• Not all titles are available digitally for institutional licensing, even if there is a consumer e-copy available
  • We generally do not purchase audiobooks, but I can explore options for this by request. If you need an accessible electronic or audio copy of an item in our collection, please reach out to me and I'll work with our electronic resources team to determine possibilities
  • It takes time to subscribe to new journals and other serial publications, and access options vary widely among publishers and distributers (if an institutional license is even available). When possible, please try to make these requests well in advance of the point of need. Keep in mind, as well, that licenses are much more expensive for libraries compared to personal subscriptions, and it may not always be possible to immediately accommodate new purchases within the current academic year (if at all)
  • Publishers often enact embargoes on the most recent content in their journals, which limits the availability of the newest articles. While the lengths of time vary, on average they span between six months to a year from publication; this means that articles in these journals will not be available until this period has expired following when they were originally published. I am always happy to explore options for gaining access to newly-published articles, but this is not something we can control and it is often the case that there are no workarounds for institutional licensing and subscriptions with embargoed journals

Navigating Our Collection

Note: Some terms used by LC Classification system are outdated and may be offensive.


A call number is like an address—it tells you where in a library a book lives. Call numbers are located on a book's spine and are listed in IU's library catalog. Call numbers let you quickly and efficiently locate a physical copy of a book in the library, but did you know that they can also help you browse by topic? Below are some (not all!) call numbers related to Gender Studies which you can use to browse our collection. If you are interested in a topic that is not listed below, consult the Library of Congress Classification Outline and the Library of Congress Classification PDF Files. Ask a reference librarian or consult the signage at Wells Library if you need assistance finding titles.

Class B: Philosophy, Psychology, Religion

  • BF692-692.5: Psychology of sex. Sexual behavior
  • BJ1395: Feminist ethics
  • BL458: Women in comparative religion
  • BL473.5: Goddesses
  • BS575: Women in the Bible
  • BT 83.55: Feminist Theology 
  • BX4200-4563: Religious orders of women

Class D: World History and History of Europe, Asia, Africa, Australia, New Zealand, etc.

  • D107.3: Queens. Women rulers. Women heads of state. (Including female consorts).
  • D107.5: Princes and princesses

Class E and F: History of the Americas

  • E59.W8: Pre-Columbian America. The Indians - Women
  • E98.S48: Indians of North America - Sexual behavior, including homosexuality
  • E98.W8: Indians of North America - Women

Class G: Geography, Anthropology, Recreation

  • G156.5.W66: Women travelers. Women tourists
  • GE195.9: Women in the environmental movement
  • GN33.8: Feminist anthropology
  • GN479.5: Matriarchy
  • GN479.6: Patriarchy. Social roles. Sex roles.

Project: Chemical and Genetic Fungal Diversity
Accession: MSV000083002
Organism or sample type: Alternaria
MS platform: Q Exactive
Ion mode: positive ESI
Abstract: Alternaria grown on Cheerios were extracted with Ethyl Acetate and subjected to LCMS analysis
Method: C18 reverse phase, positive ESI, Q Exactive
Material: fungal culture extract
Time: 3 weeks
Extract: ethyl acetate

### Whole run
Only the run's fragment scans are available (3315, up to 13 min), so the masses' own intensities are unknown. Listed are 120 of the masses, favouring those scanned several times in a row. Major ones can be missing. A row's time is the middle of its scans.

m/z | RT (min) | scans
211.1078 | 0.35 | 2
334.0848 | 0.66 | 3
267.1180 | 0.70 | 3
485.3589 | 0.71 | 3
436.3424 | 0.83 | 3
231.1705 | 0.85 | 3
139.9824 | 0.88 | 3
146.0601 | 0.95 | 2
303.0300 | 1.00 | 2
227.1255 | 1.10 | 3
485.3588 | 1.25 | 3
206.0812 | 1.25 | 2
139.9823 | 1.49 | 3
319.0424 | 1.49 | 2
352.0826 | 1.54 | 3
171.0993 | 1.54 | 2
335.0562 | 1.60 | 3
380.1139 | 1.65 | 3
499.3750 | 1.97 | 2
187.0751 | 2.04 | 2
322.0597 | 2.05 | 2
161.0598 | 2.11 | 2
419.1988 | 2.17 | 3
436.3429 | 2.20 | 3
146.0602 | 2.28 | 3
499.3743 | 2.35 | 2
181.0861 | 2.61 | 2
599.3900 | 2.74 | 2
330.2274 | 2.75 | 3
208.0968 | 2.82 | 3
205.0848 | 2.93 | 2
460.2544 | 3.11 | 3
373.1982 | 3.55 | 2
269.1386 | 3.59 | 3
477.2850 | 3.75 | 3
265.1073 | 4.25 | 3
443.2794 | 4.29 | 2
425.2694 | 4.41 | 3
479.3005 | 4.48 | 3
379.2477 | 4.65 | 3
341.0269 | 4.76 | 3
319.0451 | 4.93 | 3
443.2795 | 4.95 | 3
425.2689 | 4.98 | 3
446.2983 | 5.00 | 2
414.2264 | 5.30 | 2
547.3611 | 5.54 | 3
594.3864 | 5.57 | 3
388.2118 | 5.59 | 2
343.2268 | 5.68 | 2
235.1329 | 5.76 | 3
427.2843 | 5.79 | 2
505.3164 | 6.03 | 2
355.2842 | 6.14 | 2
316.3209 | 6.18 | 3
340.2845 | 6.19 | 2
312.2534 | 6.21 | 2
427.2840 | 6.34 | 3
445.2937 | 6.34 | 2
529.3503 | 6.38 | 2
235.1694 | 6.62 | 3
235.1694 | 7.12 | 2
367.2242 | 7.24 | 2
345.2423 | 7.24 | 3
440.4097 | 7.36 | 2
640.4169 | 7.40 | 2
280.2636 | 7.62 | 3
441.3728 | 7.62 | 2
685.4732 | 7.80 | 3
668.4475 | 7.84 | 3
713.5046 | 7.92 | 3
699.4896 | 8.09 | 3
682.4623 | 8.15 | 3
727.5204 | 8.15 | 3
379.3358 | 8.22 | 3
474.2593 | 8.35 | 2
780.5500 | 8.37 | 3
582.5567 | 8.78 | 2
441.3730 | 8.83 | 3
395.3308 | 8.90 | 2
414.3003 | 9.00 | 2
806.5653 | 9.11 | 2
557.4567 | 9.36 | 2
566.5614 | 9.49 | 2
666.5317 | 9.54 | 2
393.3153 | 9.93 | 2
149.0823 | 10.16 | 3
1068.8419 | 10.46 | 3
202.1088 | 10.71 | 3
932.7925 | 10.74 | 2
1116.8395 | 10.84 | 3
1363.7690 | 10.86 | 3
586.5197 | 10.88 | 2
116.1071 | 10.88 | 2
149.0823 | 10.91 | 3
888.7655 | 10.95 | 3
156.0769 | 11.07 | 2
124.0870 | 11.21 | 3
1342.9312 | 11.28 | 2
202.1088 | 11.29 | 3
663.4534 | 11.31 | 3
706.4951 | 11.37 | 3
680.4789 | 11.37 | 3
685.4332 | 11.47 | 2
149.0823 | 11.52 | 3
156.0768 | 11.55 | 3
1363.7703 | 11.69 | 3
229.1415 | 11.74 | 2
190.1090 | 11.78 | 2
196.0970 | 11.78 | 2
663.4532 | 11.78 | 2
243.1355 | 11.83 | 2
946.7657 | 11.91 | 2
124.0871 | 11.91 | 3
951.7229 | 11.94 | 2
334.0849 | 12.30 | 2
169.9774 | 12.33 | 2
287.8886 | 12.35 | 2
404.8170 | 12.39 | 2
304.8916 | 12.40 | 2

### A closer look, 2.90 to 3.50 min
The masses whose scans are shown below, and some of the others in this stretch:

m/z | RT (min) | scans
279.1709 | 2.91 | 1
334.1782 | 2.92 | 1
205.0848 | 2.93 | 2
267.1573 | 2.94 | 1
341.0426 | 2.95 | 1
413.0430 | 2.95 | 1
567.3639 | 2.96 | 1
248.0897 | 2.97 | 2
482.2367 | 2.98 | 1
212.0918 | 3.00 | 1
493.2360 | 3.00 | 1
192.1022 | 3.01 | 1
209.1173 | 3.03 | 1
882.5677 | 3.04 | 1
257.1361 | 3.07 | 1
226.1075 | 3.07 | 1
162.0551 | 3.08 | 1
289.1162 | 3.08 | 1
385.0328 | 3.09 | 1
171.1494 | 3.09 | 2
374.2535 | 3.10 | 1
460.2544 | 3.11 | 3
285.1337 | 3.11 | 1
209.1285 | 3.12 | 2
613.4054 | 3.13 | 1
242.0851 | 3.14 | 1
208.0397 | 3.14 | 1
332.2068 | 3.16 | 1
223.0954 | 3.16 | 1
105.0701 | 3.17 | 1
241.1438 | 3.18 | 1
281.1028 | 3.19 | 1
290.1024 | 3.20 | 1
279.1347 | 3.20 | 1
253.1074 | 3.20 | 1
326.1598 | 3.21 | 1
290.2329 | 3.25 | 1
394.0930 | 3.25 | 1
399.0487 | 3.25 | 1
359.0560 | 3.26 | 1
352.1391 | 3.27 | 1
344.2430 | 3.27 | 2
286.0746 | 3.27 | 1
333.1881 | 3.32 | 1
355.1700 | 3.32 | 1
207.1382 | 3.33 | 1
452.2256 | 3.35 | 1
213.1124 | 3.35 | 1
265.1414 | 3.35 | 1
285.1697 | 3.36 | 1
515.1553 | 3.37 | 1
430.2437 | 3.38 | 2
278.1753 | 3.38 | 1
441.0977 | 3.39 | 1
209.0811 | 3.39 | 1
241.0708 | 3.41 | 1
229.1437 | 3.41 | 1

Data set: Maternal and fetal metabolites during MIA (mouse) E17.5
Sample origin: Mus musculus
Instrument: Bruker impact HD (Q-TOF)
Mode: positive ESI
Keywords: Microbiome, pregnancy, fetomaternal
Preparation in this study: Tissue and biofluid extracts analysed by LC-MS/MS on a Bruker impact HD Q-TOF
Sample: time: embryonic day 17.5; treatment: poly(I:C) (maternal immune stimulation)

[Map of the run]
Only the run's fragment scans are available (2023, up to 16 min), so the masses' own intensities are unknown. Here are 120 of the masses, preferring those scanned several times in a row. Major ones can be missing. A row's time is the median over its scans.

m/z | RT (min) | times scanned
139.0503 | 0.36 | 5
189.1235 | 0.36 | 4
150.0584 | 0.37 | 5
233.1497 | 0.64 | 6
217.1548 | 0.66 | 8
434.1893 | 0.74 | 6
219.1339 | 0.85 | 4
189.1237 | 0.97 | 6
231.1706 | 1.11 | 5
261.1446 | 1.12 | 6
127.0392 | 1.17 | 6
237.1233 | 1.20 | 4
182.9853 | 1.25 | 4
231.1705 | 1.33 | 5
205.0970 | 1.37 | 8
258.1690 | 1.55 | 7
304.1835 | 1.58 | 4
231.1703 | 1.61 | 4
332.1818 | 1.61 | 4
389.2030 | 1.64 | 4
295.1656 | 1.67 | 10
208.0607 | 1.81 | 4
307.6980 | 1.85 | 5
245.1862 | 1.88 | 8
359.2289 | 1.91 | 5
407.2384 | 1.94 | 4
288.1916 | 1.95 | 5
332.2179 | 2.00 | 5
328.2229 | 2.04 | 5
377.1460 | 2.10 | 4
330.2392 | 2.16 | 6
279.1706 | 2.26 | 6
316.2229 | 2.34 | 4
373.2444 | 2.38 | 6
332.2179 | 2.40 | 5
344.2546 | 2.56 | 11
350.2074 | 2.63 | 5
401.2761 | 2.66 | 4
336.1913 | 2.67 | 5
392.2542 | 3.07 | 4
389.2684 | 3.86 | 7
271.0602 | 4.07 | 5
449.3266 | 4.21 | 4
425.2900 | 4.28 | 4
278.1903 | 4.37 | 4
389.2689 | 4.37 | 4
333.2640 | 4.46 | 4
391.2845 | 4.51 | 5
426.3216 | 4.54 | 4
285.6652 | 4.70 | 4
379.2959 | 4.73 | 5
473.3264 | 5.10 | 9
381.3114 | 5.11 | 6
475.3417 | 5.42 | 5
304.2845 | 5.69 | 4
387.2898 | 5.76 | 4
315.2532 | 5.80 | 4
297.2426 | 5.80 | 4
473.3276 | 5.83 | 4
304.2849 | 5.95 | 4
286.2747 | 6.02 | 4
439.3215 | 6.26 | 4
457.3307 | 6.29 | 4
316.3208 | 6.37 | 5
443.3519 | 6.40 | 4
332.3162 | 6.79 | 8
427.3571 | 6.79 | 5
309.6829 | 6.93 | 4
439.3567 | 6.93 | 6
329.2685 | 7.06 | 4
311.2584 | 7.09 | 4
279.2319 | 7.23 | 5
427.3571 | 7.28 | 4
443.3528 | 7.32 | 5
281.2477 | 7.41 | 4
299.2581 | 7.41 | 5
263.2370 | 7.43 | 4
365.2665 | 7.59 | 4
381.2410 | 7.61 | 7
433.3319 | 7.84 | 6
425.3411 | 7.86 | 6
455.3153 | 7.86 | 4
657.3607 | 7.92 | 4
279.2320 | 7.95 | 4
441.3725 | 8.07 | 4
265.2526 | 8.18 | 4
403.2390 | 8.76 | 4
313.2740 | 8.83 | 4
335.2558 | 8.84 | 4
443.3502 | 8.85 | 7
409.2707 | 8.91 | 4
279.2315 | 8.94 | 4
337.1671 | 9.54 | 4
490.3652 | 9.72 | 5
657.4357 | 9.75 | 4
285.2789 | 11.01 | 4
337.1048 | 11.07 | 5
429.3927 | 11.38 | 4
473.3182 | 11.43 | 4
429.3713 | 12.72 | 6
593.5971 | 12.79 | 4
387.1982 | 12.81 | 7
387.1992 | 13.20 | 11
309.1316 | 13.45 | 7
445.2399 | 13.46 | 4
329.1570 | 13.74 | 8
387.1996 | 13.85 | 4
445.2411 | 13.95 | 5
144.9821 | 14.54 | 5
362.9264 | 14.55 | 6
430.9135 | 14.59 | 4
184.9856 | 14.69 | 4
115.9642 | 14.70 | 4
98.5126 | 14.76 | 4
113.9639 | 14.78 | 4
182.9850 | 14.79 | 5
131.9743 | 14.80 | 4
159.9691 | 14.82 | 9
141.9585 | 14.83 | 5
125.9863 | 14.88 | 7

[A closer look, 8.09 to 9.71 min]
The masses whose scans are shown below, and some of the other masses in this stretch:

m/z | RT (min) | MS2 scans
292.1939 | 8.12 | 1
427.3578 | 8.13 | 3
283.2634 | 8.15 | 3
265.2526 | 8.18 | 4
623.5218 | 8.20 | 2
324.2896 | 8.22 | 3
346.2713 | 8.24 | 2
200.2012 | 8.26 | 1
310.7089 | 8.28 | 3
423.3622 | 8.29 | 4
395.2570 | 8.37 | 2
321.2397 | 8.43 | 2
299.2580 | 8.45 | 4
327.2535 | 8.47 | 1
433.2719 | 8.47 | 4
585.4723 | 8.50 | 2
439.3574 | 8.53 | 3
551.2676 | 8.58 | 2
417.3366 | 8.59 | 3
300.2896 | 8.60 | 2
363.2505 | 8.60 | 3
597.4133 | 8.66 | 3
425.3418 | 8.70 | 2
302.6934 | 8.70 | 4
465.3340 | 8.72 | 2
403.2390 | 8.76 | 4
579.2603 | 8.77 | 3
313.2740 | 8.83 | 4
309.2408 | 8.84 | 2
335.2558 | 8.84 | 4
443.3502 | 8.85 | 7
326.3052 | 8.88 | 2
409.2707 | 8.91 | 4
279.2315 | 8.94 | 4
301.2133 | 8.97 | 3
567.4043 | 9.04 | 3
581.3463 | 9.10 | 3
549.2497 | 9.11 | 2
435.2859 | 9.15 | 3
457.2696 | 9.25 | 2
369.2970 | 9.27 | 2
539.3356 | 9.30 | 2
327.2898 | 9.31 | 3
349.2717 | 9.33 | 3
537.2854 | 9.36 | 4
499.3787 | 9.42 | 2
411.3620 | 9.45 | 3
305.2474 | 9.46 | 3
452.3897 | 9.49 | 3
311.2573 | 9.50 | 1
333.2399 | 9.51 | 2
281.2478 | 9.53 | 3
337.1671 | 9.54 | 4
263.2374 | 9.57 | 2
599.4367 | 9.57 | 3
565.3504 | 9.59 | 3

• GV708.8: Sports - Gay men. Lesbians. Transgender people. Women
  • GV1469.34.F46: Video Games - Feminism
  • GV1749.5: Dance - Gay and lesbian dance parties. Including drag balls.

Class H: Social Sciences

  • Subclass HQ: HQ1-2044: The Family. Marriage. Women
    • HQ12-449: Sexual life
      • HQ18.5: Sexual orientation. Gender identity
      • HQ19-30.7: Sexual behavior and attitudes. Sexuality
      • HQ71-72: Sexual deviations
      • HQ74-74.2: Bisexuality
      • HQ75-76.8: Homosexuality. Lesbianism. (Including Queer Theory)
        • HQ76.96: Gay and Lesbian culture
      • HQ77.7-77.95: Transexualism
    • HQ503-1064: The family. Marriage. Home
      • HQ760-766.7: Birth Control and Family Planning  
    • HQ1101-2030.7: Women. Feminism
      • HQ1033: Same-sex marriage
      • HQ1121-1172: Women's History
      • HQ1190: Feminist Social Theory
      • HQ1194: Ecofeminism
      • HQ1236-1236.5: Women and the State (Women's Rights)
      • HQ1206-1216: Women's Psychology 

Class J: Political Science

  • JF841: Voting age - Women's suffrage. Women's right to vote
  • JZ1253.2: Gender theory and feminist theory in international relations

Class L: Education

  • LC1401-2572: Education - Women. Girls
  • LC2574-2576: Education - Gays. Lesbians. Bisexuals
  • LD7020-7251: Women's colleges

Class M: Music and Books on Music

  • ML82: Women and music
  • ML128.W7: Women in music
  • ML3797.4: Queer musicology

Class N: Fine Arts

  • N43: Women artists (Collective)
  • N8217.G397: Special subjects of art - Gender identity
  • NA1997: Women architects
  • ND38: Women painters
  • NK1174: Women designers. Women and design
  • NX652.G38: Gay artists. Lesbian artists

Class P: Language and Literature

  • PN98.W64: Feminist Literary Theory
  • PN491.3: Gay authors
  • PN1590.W64: Feminist Theater
  • PR111-116: English Literature - Women authors
  • PS147-152: American Literature - Women authors

Sources: Brie Baumert (Gould Library) Gender, Women's and Sexuality Studies Call Numbers (2023). 

A subject heading is a specific word or phrase used to find and organize books and articles by certain topic. Subject headings can be a great way to easily find things related directly to your topic. Subject headings are different from keywords because they are part of controlled vocabularies assigned to a subject by an organization. While keywords utilize our natural, everyday language, subject headings are assigned to topics. At Indiana University, we use the Library of Congress Subject Headings (LCSH). Note that some subject headings use outdated language.

There are numerous ways to go about finding subheadings of interest:

Subject headings for "Female Masculinity"

For more information on subject headings and utilizing them in your research, see the following articles:

As opposed to subject headings, which are controlled vocabularies, keywords are part of our natural, everyday language. When you search on Google, you are performing a keyword search. Keywords can help you browse but are less specific that subject headings and will often give you results that fall outside of your search. For more information on keyword searching and tips for finding sources, see our Research: Getting Started Guide.